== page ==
Ask a Yoga Teacher

Answers to all your questions on health, fitness and yoga

Planter Fasciitis. A Cure at Last?

Feb 16, 2024

Foot Pain? You Need to Read This

This unconventional treatment fixed plantar fasciitis in weeks

Plantar fasciitis is the painful inflammation of the connective tissues on the bottom of the foot. It's one of the most common ailments of the feet and can make work and exercise feel impossible and basic mobility a chore. Typical treatments for plantar fasciitis include massage, stretching, strengthening, taping, cortisone shots, but some researchers recently tested an unconventional treatment for plantar fasciitis with surprising results.

A 2022 study in the International Journal of Environmental Research and Public Health tested the effects running barefoot would have on plantar fasciitis. 20 runners suffering from plantar fasciitis were given the task of running barefoot on grass for 15 minutes every other day. After only 6 weeks nearly every participant in the study reported improvement in their condition. After 12 weeks at least one participant reported 100% improvement.

The working theory is that running barefoot corrects the flattening and weakening of the arches of the feet created by modern footwear and modern walking/ running surfaces. The researchers point out that plantar fasciitis is almost unheard of in populations that typically go unshod. 

The study is relatively small and has a number of shortcomings. It doesn't account for the fact that several of the participants continued to receive other treatments and that plantar fasciitis often improves on its own over time. But treating plantar fasciitis with more running instead of rest is novel and worth exploring. 

If you have plantar fasciitis running barefoot is at least worth a shot. It’s simple, non-invasive and entirely free.

 

Ready to Run?

Ready to give barefoot running a try? This is a simple breathing meditation that works well for walking or running. Before you get started, keep in mind that running or walking barefoot is low risk, but not without hazards. Find a grassy field to practice and keep an eye out for sharp rocks, broken glass, dog droppings etc.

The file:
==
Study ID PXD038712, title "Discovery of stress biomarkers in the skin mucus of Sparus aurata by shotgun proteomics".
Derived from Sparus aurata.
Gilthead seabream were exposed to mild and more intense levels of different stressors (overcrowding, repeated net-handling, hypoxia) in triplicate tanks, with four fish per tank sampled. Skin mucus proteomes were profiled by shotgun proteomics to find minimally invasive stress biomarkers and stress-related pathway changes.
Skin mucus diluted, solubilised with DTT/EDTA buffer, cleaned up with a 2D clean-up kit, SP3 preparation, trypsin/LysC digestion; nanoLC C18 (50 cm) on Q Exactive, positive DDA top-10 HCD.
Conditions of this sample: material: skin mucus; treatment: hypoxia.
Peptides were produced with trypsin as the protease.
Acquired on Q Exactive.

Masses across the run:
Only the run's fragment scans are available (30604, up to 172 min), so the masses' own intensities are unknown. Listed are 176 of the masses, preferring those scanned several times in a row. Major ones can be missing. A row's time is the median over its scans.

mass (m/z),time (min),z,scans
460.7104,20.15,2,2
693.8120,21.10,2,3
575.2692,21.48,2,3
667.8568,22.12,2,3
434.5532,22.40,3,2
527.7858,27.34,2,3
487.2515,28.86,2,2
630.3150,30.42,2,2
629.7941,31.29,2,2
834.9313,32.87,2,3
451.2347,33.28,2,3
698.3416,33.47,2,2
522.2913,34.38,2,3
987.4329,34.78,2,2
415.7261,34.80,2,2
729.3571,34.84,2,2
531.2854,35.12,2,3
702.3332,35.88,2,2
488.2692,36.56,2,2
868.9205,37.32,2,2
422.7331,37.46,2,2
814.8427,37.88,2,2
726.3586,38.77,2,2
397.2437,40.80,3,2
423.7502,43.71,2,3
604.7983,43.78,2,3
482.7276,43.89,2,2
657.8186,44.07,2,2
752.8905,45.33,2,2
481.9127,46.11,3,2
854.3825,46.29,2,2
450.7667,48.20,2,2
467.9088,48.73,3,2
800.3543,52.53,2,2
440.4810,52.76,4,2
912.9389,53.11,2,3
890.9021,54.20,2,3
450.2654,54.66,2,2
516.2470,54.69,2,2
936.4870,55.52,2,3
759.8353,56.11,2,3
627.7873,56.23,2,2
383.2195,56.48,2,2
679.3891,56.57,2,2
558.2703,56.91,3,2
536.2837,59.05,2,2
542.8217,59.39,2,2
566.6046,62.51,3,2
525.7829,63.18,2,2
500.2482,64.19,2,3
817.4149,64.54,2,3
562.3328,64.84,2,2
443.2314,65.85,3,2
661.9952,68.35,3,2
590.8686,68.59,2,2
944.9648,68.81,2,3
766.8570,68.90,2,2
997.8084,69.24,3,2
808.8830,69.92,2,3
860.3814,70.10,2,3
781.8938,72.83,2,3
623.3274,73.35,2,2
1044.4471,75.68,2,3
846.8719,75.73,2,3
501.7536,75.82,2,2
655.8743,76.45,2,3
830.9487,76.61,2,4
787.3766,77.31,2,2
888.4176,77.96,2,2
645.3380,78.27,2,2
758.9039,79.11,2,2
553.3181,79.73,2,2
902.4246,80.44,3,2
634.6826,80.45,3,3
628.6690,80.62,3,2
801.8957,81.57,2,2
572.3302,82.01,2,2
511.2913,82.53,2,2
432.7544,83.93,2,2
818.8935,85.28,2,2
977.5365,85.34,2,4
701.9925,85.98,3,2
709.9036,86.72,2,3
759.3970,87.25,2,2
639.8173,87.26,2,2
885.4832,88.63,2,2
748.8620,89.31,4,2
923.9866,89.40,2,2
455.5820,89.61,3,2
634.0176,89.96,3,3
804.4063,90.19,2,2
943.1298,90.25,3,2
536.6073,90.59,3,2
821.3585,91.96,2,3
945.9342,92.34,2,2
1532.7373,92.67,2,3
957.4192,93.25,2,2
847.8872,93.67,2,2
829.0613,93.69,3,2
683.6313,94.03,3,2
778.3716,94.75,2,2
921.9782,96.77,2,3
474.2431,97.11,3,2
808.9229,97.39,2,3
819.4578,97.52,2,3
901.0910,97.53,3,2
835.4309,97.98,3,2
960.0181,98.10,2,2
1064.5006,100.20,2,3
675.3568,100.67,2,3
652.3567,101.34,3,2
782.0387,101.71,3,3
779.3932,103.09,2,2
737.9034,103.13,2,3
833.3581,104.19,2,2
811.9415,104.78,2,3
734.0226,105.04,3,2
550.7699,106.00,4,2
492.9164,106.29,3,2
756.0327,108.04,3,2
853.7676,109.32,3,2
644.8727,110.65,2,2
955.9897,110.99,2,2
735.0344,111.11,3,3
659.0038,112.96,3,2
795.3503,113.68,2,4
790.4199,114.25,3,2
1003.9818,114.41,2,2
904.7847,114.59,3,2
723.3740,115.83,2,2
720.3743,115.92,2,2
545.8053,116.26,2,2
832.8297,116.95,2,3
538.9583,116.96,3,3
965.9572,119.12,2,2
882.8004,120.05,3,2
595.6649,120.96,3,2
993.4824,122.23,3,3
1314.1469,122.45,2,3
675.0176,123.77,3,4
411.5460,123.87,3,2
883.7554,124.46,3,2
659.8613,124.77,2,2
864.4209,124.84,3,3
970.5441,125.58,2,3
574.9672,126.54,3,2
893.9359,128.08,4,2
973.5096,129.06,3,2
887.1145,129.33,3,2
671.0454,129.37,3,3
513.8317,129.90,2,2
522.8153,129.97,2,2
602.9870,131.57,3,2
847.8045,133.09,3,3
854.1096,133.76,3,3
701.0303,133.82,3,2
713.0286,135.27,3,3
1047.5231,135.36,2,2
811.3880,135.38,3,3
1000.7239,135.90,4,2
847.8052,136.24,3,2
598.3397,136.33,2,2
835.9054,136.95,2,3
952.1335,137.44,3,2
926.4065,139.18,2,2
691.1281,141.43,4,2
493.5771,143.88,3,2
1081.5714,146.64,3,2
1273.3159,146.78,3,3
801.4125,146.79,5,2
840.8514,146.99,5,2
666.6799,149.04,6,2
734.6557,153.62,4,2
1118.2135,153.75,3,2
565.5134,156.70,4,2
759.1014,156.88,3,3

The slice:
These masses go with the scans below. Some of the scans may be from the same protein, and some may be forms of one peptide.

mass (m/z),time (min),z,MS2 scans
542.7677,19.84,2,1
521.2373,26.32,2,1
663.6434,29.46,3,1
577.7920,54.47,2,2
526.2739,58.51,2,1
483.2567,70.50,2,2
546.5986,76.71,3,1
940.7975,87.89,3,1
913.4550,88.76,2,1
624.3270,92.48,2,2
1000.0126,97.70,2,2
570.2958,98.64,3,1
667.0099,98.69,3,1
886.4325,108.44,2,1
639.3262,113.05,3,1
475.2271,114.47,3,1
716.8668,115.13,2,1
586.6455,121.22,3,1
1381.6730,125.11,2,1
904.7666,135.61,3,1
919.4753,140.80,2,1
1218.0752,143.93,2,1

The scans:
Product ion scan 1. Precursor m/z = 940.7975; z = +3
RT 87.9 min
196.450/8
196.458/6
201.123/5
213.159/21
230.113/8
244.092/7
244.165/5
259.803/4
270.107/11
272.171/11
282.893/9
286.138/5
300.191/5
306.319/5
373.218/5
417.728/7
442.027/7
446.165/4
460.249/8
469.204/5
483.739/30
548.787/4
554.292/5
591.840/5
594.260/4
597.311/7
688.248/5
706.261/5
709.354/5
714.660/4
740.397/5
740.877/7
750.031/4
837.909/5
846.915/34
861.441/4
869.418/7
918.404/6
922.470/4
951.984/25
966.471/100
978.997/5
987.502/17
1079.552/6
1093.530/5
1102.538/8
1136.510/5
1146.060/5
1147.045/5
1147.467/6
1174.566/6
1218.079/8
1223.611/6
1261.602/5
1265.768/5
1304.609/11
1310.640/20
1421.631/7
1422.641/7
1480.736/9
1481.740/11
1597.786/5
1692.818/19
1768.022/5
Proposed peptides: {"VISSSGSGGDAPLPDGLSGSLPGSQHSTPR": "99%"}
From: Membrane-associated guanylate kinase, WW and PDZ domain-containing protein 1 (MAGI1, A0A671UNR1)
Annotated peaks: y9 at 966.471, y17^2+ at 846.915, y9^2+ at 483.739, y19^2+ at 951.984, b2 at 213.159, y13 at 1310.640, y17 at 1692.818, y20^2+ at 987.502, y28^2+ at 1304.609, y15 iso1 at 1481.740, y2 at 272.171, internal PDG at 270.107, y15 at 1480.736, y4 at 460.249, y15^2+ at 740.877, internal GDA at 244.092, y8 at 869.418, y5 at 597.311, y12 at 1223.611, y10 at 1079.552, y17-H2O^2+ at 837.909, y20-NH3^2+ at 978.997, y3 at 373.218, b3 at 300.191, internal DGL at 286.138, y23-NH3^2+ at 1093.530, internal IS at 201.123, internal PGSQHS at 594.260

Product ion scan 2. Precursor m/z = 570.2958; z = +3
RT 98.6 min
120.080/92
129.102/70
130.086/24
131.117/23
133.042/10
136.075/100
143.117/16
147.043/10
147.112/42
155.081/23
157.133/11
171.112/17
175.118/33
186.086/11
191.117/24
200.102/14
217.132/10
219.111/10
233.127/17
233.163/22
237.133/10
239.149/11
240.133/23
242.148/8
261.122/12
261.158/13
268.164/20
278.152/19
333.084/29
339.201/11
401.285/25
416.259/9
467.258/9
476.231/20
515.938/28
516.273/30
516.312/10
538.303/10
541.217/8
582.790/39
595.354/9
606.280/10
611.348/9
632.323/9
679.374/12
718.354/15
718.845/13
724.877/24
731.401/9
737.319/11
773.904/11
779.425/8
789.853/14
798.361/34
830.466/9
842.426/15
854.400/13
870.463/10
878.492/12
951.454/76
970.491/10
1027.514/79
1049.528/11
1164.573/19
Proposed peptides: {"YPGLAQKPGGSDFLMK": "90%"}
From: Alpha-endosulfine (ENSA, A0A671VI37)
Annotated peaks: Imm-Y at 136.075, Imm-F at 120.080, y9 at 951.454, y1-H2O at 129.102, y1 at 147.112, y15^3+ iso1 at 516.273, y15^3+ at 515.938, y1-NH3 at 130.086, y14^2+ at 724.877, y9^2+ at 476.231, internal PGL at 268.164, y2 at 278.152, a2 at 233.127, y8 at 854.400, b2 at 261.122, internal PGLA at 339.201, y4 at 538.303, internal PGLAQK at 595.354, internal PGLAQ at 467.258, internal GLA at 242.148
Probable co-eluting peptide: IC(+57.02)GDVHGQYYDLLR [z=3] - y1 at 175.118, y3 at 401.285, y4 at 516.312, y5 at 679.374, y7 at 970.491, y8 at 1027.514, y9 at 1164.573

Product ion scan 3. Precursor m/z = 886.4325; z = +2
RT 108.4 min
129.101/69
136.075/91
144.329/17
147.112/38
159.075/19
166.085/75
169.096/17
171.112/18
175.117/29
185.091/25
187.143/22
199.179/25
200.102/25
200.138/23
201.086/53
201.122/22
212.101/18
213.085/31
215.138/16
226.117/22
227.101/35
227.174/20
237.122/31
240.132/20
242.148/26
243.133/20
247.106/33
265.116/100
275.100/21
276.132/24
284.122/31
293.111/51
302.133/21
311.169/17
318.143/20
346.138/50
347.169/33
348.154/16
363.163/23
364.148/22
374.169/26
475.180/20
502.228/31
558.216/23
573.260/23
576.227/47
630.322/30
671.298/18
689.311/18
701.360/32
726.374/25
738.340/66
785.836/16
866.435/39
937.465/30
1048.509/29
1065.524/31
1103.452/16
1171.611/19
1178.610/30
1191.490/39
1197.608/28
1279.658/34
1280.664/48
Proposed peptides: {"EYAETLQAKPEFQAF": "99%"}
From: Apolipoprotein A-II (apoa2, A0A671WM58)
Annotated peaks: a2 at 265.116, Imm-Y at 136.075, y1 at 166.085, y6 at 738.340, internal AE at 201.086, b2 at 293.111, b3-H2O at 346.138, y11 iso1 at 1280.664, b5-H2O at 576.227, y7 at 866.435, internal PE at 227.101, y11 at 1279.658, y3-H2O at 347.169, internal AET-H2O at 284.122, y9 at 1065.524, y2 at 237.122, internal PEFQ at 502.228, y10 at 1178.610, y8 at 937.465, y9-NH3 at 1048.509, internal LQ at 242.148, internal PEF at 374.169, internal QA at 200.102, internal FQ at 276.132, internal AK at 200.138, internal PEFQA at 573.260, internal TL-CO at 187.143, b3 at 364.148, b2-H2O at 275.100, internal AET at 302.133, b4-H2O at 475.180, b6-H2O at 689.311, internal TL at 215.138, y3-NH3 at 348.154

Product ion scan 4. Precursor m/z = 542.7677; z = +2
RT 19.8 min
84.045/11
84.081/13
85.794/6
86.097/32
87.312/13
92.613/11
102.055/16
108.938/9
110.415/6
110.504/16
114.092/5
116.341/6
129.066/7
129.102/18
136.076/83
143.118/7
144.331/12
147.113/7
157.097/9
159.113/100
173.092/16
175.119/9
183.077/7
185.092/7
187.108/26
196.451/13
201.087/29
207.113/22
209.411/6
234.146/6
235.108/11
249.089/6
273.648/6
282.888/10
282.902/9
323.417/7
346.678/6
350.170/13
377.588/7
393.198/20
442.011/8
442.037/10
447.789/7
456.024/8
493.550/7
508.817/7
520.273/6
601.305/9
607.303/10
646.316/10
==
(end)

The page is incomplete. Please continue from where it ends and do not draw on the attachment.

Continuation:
1. Close your mouth and begin breathing through your nose. Take full exhales out and deep inhales into the belly.
  2. Begin walking and counting your steps. Be mindful of what part of your foot touches the ground first. Make your steps as careful and gentle as possible.
  3. Count an equal number of steps for the inhale and exhale. For example if you count two steps inhaling count two steps exhaling. A step or two pausing between the inhale and exhale is fine.
  4. Increase your pace from a walk to a shuffle. Land on the middle of your foot, with your foot directly underneath the hips.
  5. Continue counting an equal number of steps for the inhale and exhale, continue breathing through your nose.

So long as you can continue breathing through your nose, increase your pace from a shuffle to a jog. Continue landing on the middle of the foot and Increase your speed by stretching your legs out farther back behind you.

If you run out of breath and can no longer breath through your nose, drop your pace back down to a shuffle or a walk.

Continue to modulate your pace so that you can maintain an even breathing through the nose.

Walk, shuffle or jog for 15 minutes then take a break and observe how your feet feel.

Ask a Yoga Teacher Newsletter

Want Helpful Yoga Tips Every Week?

You're safe with me. I'll never spam you or sell your contact info.